Reinsurers become pricing-driven in light of hard retro and lower dedicated capital 

Due to unrealized investment losses and the absence of new capital, reinsurers and retrocessionaires tend to deploy their capital strictly to risks with adequate pricing. 

Dedicated reinsurance capital declined by 12% in 2022, with traditional capital falling 13.5% on an absolute basis. It is expected to bounce back over the course of 2023 due to earnings improvement, but is still likely to only reach 2021 levels. Despite stable retrocession market capacity, the cost and level of attachment rose in the January 1 renewals, with reinsurers taking on more risk. Global property catastrophe pricing increased by ~28% during January renewals, while, on average, Asia Pacific property catastrophe pricing increased by 15%-20% on a risk-adjusted basis. This was driven partly by higher retrocessional costs. In view of high inflation and interest rates, it is expected that reinsurers will continue to prioritize adequate risk pricing for sustainable combined ratio improvement across all lines and regions, particularly on long-tail business. 

Insurers are forced to retain more risk on their own books in response to the hardening market

Lower layers are typically priced at higher ROLs to reflect the higher probability and frequency of losses, constituting the largest cost portion of the property excess of loss program. These are where the dollar impact of industrywide price hardening is most prominent. 

Decreased capacity from the retro market has reduced available reinsurer capacity that can be provided to the insurance market. As a result, insurers have had to increase their retention to partially offset the impacts of rising costs and decreased capacity. 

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Nearly one-third of Asia Pacific programs had increased their retention toward 1-in-10 years (from previously 1-in-5 years on average), leaving insurers with decreased earnings protection for catastrophe losses at the lower return period.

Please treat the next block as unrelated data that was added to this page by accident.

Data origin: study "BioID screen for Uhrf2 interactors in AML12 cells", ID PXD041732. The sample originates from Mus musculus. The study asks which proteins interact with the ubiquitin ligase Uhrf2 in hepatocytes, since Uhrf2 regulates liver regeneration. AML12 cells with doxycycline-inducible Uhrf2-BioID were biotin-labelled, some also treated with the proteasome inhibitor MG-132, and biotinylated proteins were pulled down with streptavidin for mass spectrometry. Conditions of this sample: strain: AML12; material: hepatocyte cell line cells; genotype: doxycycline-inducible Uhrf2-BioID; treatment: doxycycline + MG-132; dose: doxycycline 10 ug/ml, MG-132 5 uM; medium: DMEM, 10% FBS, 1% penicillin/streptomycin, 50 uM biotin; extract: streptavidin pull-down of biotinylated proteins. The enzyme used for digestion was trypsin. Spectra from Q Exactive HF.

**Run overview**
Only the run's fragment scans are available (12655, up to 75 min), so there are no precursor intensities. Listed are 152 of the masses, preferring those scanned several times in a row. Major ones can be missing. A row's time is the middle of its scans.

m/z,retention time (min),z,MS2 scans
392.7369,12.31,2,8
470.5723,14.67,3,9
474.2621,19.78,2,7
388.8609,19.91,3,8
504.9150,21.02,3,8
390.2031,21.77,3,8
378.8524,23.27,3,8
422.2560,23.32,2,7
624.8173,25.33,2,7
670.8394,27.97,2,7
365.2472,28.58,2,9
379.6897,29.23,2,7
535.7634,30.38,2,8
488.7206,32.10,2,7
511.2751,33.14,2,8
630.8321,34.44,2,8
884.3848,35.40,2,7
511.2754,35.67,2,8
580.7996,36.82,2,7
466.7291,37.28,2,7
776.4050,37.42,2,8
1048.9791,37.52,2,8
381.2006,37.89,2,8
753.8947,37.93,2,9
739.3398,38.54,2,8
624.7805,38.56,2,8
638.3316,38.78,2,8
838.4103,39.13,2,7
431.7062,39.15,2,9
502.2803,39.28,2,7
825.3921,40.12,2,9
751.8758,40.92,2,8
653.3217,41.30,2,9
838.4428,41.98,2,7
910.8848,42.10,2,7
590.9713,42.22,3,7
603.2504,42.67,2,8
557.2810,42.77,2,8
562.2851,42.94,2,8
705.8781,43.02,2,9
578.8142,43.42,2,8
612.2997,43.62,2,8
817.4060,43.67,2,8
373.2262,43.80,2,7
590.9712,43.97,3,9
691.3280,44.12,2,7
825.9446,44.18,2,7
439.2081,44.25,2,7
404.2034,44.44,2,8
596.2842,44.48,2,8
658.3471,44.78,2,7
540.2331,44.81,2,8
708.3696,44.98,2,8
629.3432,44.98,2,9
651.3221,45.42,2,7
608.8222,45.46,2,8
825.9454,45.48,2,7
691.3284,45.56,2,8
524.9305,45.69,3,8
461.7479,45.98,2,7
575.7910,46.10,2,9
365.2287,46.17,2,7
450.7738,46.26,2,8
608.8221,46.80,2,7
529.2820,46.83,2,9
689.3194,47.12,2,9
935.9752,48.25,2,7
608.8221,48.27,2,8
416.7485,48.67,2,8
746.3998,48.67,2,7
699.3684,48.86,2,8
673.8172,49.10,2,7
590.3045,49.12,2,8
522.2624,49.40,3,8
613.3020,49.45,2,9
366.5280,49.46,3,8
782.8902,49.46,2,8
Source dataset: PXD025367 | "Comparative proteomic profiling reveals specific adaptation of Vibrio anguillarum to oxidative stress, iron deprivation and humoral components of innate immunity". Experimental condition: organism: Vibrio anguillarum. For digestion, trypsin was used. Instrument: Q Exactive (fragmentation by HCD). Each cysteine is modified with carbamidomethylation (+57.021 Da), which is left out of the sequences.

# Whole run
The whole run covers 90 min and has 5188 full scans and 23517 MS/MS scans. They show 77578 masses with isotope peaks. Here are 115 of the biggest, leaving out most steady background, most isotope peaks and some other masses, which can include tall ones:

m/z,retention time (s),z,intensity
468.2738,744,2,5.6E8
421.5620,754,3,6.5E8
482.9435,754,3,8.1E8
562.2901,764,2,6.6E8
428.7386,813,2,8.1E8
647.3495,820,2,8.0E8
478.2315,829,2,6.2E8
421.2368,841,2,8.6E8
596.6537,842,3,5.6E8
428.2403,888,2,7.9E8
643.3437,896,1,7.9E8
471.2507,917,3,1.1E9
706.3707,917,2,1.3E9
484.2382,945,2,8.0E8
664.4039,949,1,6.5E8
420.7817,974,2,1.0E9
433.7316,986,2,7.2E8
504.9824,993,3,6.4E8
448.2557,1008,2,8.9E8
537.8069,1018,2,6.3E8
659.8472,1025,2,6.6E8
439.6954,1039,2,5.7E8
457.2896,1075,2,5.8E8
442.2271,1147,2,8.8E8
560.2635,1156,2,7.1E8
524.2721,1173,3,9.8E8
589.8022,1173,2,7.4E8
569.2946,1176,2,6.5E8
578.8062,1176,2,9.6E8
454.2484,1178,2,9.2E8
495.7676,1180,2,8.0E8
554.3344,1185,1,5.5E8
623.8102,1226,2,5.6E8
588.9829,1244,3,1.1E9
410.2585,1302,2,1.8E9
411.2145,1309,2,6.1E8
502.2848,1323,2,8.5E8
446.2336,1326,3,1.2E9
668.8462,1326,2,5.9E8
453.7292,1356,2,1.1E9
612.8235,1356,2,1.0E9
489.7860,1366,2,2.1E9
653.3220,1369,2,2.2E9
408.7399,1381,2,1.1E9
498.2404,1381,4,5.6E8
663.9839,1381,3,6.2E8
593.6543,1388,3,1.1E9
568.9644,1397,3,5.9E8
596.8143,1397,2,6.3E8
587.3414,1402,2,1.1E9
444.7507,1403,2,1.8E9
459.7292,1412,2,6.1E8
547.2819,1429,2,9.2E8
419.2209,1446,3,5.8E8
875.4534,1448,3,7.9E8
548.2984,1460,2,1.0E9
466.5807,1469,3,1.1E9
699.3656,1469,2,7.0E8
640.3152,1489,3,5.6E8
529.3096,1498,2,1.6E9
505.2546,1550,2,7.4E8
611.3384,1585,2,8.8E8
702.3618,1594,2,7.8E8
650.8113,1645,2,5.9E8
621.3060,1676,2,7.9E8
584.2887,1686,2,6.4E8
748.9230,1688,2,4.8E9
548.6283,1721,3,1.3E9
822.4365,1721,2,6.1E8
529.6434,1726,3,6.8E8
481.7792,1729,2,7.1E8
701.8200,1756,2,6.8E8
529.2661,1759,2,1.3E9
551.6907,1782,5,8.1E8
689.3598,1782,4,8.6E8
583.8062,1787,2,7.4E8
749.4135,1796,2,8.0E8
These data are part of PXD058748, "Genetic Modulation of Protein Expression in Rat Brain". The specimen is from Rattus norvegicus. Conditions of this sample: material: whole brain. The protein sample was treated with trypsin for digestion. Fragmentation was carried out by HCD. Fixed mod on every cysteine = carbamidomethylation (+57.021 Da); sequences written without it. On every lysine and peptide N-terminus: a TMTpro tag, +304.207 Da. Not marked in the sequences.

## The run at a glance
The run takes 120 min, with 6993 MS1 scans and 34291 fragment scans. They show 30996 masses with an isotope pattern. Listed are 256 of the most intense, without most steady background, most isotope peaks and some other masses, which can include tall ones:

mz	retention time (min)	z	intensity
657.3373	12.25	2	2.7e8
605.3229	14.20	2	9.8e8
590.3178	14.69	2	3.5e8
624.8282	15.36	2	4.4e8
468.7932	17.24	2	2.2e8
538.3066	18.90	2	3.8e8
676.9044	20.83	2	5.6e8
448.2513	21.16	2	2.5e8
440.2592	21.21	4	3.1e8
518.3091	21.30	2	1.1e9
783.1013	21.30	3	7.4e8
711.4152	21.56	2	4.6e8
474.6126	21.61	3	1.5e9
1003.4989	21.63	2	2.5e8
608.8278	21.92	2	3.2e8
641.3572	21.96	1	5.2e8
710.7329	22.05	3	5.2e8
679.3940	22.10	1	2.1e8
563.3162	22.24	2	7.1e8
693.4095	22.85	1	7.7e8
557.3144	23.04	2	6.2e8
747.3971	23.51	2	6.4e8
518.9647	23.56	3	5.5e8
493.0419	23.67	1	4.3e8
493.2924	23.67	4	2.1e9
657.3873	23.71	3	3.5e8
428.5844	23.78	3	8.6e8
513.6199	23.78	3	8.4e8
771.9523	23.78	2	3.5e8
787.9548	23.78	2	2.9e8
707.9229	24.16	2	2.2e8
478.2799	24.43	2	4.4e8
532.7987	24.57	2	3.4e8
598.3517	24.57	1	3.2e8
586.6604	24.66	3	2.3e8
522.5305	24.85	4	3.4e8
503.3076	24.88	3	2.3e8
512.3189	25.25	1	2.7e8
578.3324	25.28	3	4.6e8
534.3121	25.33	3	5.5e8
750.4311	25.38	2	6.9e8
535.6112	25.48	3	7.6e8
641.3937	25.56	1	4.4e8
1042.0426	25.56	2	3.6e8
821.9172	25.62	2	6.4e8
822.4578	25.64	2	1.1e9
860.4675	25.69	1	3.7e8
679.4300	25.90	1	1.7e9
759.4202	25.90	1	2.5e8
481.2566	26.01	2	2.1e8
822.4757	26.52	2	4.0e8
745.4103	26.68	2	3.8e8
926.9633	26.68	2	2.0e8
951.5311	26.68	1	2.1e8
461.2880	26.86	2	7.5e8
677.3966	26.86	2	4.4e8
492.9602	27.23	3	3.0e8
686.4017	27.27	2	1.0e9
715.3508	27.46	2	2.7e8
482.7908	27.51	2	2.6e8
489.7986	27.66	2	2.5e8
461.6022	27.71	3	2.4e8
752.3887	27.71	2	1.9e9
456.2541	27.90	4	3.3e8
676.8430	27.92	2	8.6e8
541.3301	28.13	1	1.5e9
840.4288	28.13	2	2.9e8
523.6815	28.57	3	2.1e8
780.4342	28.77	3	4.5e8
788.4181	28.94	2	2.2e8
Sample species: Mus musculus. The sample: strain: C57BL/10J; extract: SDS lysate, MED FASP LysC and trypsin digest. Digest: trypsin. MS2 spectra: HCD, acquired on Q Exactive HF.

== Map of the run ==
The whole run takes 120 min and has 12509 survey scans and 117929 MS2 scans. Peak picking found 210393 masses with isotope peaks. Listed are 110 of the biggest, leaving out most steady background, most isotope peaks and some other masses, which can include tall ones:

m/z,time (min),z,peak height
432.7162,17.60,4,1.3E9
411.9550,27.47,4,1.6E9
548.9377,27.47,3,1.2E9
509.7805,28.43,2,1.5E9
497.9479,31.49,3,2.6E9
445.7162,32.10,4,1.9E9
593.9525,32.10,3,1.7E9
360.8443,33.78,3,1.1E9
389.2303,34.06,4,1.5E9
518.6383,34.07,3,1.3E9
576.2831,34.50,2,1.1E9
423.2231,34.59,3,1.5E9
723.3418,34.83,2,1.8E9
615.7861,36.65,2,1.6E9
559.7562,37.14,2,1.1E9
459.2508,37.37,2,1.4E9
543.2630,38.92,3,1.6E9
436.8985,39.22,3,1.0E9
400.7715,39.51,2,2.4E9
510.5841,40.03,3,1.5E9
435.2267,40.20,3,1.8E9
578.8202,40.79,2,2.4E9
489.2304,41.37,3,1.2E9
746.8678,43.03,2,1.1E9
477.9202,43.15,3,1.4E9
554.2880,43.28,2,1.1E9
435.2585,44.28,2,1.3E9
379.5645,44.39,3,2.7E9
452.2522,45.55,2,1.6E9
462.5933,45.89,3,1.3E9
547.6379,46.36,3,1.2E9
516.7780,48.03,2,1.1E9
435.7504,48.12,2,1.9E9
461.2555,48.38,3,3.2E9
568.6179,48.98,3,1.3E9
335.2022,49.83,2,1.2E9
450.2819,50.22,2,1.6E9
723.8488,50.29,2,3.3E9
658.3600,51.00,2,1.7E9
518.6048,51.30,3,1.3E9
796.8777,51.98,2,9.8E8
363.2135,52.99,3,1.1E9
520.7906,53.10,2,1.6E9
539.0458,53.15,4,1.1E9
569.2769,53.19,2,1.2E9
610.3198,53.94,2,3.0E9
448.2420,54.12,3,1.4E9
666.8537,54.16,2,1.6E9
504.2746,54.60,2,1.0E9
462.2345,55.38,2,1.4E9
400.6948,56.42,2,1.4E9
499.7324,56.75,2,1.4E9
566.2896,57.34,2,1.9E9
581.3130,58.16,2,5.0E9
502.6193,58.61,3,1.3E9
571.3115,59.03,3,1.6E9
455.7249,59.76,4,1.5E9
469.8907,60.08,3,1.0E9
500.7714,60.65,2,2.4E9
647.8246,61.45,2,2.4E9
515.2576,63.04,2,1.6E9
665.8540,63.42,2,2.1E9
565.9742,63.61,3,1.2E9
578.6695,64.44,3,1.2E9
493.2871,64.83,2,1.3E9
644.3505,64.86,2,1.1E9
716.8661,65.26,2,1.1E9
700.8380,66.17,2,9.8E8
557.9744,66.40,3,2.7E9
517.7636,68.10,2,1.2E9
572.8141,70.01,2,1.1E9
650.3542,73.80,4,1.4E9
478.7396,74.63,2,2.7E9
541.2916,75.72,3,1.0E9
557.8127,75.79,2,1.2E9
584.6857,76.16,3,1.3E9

What does it mean for (re)insurers? 

Insurers should expect higher volatility on their return on equity

As insurers increase their retention, they expect to retain all lower-return-period catastrophe losses previously ceded to reinsurers. However, considering heightened climate risk, increasing occurrences of non-peak perils events could leave insurers more susceptible to increased catastrophe loss retention. Without adequate rate movements and proper risk selection in underwriting processes, this could potentially jeopardize insurers’ capital. Retaining more risk may also limit an insurer’s ability to pursue growth opportunities, as more capital may be required to support increased (catastrophe-related) risk exposure. 

Uncertainty remains whether reinsurers’ ROE will exceed their cost of capital, despite improvement

Improvements in pricing adequacy will help reinsurers improve underwriting profitability, as illustrated in 

their catastrophe loss ratios. These changes are largely in line with the upward ROL trend. Additionally, the unwinding of unrealized losses on matured fixed-income securities coupled with higher investment yield will gradually improve reinsurers’ return on equity (and their shareholders’ equity position). 

In the past 6 years, global reinsurers’ average ROE (~6%) stayed below their cost of capital. Higher interest rates have increased the cost of capital, from ~8% in 2020 to above 11% in the first half of 2023. It is still too early to tell if the earnings improvement in the first half of this year (before the hurricane/typhoon season began) will become a sustainable trend, as if pricing improvement is adequate to counter the more frequent and severe catastrophic losses in view of climate change. Also, the rebound on investment return remains uncertain, given the current environment of high inflation and interest rates. A more concrete shift in the pricing cycle can be achieved only when reinsurers are earning sustainable returns higher than their cost of capital consistently, in order to allow for more flexible reinsurance pricing and attract more capacity.

How should insurers get ready for this unprecedented market landscape?

Prepare for elevated climate risk

The 2023 Intergovernmental Panel on Climate Change (IPCC) report links greenhouse gas emissions to a 1.1°C increase in global surface temperature since 1850-1900. According to the Global Risks Report 2023, published by the World Economic Forum in collaboration with Marsh McLennan, the majority of future risks are environmental in nature, which may lead to larger and more frequent insurance claims.